By BERT HOOVER
The NavyTimes reported that the probe revealed a series of disturbing findings that uncovered various issues, including medical care failures, inadequate oversight, and the use of performance-enhancing drugs that significantly heightened the risks faced by aspiring elite commandos.
The Naval Education and Training Command recently published a comprehensive 200-page assessment that shed light on the program's shortcomings.
The report highlighted flaws in the medical program, which "likely had the most direct impact on the health and well being" of the SEAL candidates and "specifically" on the case of Kyle Mullen, the sailor who died.
According to the probe, Mullen's death could have been preventable if only the shortcomings had been addressed. In addition to medical care flaws, the investigation also delved into the issue of steroids and similar banned drugs use among sailors striving to pass the SEAL qualifying training.
The report recommends increased testing for these drugs and improved education for service members to discourage them from using these substances. However, the Navy and the military have been slow in implementing these measures.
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Death of Navy Seal Candidate Kyle Mullen
Kyle Mullen, a Navy SEAL candidate, reached a crucial stage in his training in February 2022. Having completed the grueling Hell Week, he underwent a final checkup before returning to his barracks for the night, CNN reported.
However, the investigation into Mullen's tragic death revealed that he suffered respiratory issues during the strenuous training. However, information about the symptoms was not passed on to the medical clinic, which led them to conclude the sailor was not at risk.
Sadly, eight hours after his final checkup, Mullen was pronounced dead. The probe showed that Mullen struggled with breathing and coughed up an "orange-red fluid" in the hours preceding his death.
Even as Mullen repeatedly refused advanced medical care, he appeared to be gasping for air like he was drowning and choking on his words. But the watch standers or the personnel assigned to check on him and other candidates had no medical or emergency care training.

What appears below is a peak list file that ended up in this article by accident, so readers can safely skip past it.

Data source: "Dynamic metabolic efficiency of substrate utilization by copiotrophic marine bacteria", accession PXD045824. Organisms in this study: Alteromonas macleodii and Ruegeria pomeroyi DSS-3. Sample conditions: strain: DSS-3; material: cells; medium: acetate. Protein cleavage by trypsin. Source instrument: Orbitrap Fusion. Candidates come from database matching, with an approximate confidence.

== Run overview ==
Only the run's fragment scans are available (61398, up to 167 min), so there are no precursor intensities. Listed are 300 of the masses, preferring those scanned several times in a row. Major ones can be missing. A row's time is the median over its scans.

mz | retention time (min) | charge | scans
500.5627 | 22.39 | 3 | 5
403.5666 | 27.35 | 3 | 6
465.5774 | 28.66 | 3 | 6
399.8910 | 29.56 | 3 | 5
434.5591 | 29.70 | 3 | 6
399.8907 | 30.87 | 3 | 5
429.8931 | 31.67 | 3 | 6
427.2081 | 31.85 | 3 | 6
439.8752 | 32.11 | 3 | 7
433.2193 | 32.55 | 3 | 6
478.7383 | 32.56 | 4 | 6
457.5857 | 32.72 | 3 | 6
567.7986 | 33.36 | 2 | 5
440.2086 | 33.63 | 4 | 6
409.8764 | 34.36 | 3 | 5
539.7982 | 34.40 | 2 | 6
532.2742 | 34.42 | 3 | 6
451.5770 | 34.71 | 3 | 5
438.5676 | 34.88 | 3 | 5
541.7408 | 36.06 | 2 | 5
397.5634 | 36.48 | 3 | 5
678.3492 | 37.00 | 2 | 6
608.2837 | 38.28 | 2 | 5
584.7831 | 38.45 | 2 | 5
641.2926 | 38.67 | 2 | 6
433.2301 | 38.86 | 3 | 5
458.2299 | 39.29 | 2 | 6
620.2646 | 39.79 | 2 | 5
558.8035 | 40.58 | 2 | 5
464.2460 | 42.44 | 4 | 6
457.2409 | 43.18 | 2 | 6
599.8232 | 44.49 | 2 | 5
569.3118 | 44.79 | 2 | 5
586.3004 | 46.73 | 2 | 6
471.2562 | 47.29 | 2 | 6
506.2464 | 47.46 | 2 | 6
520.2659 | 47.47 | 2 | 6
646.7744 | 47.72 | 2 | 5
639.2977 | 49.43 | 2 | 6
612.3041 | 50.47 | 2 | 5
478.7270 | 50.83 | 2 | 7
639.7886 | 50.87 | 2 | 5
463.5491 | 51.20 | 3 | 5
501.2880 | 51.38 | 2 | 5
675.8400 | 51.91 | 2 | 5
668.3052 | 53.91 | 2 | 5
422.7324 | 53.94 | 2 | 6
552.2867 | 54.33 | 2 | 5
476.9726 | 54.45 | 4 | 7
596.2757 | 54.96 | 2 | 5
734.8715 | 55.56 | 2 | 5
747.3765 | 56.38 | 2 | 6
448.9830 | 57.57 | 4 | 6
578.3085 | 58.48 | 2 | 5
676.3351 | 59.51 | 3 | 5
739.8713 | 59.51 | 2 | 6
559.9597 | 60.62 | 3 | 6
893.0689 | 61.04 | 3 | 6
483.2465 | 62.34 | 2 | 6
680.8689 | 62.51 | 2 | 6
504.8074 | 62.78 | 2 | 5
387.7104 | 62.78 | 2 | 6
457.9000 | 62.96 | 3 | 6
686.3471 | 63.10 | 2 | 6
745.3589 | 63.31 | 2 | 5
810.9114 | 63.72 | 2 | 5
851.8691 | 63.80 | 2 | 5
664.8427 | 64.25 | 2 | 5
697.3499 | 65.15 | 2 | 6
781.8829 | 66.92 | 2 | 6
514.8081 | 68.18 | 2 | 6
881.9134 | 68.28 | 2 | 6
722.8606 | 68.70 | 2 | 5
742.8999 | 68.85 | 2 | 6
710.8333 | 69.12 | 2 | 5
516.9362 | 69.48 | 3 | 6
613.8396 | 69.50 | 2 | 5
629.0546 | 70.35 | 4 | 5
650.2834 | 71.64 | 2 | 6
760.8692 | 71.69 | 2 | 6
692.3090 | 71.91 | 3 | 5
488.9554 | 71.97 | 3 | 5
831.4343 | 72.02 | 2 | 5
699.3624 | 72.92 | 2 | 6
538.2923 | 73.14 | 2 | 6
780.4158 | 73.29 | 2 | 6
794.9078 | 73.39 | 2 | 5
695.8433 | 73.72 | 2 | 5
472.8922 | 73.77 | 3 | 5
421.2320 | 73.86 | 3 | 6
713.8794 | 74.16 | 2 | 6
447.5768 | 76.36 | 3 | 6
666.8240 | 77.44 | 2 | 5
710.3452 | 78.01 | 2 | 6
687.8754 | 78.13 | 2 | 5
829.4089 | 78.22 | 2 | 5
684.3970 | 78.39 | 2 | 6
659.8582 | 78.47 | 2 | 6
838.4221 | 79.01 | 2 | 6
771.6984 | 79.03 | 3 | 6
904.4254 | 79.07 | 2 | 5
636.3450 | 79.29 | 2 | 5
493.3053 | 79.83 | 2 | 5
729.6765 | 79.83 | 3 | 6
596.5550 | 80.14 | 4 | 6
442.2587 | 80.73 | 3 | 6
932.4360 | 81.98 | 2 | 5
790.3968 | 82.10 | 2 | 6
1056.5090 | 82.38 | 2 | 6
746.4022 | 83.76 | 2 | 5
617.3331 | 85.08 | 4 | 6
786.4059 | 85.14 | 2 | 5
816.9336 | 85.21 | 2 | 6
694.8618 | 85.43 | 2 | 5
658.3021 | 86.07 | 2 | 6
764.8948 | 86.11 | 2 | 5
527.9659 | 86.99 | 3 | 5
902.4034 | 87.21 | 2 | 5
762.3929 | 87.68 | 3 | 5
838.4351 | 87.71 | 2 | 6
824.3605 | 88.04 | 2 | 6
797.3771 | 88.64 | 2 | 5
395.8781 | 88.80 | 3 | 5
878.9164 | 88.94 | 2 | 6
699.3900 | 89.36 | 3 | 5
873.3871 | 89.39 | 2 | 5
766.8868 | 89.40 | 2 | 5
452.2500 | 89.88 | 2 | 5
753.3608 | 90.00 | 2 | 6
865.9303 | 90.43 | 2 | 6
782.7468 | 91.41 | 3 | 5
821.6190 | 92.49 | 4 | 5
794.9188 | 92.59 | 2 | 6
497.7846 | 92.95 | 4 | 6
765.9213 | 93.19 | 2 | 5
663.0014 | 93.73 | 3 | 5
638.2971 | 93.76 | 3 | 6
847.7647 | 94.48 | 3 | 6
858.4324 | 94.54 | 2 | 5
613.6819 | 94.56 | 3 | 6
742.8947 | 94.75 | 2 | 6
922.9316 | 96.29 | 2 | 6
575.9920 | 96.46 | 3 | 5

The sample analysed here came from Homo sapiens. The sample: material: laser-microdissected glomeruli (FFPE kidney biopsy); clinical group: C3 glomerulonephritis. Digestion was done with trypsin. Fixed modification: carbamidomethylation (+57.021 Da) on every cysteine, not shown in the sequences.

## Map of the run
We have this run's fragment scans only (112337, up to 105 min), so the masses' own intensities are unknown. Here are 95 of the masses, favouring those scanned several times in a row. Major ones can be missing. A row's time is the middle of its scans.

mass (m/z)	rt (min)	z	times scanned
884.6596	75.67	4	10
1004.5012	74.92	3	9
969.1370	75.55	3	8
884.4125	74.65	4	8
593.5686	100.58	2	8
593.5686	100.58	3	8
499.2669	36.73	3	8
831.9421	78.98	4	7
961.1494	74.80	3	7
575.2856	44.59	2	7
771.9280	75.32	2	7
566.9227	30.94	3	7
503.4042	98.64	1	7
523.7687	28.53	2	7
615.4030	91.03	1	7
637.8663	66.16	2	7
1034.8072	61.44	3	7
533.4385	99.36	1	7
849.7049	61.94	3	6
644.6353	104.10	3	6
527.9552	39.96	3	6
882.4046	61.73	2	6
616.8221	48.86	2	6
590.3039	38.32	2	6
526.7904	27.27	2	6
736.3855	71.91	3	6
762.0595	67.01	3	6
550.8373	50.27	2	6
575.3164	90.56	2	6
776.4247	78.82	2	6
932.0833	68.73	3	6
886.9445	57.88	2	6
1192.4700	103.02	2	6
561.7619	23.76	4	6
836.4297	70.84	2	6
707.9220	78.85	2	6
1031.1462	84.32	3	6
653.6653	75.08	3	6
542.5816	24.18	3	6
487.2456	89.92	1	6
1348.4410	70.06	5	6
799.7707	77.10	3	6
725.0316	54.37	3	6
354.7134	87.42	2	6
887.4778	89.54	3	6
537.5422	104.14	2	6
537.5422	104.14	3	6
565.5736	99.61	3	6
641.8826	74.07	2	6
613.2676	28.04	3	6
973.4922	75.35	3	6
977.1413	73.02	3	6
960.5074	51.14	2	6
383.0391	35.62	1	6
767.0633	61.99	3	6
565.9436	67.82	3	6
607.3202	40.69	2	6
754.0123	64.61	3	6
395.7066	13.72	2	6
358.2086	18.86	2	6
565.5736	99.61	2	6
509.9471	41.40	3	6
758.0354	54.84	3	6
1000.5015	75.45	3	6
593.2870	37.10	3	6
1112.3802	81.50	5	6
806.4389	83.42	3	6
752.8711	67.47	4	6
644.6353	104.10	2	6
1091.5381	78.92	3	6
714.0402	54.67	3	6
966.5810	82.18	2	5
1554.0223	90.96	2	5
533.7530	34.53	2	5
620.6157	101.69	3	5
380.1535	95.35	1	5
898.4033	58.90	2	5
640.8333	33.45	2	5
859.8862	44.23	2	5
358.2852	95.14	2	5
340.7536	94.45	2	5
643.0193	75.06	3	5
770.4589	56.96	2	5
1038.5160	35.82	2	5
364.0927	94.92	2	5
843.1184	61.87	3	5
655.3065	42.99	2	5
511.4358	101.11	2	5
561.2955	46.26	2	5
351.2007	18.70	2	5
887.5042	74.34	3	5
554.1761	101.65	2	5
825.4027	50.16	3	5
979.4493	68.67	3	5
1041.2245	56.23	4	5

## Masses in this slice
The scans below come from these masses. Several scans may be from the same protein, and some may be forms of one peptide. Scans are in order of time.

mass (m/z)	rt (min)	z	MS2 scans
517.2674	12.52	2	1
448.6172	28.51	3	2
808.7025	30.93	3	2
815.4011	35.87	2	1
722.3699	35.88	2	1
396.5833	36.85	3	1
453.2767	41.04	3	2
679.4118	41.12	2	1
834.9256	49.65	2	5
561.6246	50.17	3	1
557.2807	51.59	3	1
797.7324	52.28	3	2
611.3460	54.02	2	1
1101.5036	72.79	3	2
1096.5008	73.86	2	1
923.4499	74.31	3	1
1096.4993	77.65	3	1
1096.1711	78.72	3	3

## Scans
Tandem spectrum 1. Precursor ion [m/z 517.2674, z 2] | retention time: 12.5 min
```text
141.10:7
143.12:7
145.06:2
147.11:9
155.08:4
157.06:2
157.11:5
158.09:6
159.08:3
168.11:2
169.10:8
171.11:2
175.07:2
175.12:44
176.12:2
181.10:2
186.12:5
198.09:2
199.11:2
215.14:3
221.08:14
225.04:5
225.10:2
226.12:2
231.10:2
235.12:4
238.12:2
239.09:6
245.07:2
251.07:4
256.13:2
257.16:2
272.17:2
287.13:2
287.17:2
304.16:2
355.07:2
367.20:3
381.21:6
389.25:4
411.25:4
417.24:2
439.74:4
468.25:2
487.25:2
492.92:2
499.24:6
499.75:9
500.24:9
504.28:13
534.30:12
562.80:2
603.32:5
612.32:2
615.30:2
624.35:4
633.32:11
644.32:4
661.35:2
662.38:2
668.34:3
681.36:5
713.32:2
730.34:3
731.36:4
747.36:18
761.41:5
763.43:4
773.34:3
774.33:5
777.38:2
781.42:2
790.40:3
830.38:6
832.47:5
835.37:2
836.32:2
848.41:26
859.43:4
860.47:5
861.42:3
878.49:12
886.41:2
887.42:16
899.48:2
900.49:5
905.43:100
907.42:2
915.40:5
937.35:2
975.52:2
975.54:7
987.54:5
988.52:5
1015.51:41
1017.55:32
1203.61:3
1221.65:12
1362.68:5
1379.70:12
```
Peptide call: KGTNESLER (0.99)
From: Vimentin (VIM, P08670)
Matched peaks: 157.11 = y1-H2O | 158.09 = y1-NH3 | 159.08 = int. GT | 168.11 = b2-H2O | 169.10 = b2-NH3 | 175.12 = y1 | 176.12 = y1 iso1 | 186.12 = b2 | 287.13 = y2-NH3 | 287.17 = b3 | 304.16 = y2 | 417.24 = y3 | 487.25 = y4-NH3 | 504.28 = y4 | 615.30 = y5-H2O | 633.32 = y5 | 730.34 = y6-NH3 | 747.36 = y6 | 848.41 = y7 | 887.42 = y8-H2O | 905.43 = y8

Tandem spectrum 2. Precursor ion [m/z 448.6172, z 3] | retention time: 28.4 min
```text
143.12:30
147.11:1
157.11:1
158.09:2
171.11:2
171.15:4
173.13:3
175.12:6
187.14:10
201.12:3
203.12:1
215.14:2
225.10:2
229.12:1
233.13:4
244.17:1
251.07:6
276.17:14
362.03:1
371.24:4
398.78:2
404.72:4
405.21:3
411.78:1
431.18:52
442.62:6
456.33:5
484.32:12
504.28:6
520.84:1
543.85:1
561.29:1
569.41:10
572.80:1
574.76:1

Bicillin, a form of penicillin, is usually administered to SEAL candidates at the start of the training program to mitigate the risk of bacterial pneumonia during Hell Week. However, the investigation revealed that Mullen did not receive the said medicine, possibly due to a shortage at the time.
10 People Could Be Punished Following Death of Kyle Mullen
Following the tragic death of Kyle Mullen during the Navy SEALS training, the investigation has resulted in the identification of 10 individuals, including two high-ranking Navy SEALs, who are likely to face prosecution, CBS News reported.
Along with three other members of his training class, Mullen, the 24-year-old Navy SEAL candidate, was hospitalized after experiencing "failures across multiple systems," as stated by a Navy official.
The redacted version of the investigation report was released on Thursday, shedding light on the case. Captain Brad Geary, the training commander, attributed the notably high dropout rate to the current generation's perceived lack of mental toughness.
However, the investigation report identified the increase in training intensity as the primary factor in the unusually high dropout rate.
Geary and his immediate superior, Capt. Brian Drechsler, who was then the commander of the Naval Special Warfare Center in Coronado, California, were both cited in the report for their lack of oversight, along with a senior medical officer in the program. The three men have since left their respective positions.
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Written by: Bert Hoover
WATCH: Navy SEAL BUD/S Training: 'Hell Week' Explained - From CBS 8 San Diego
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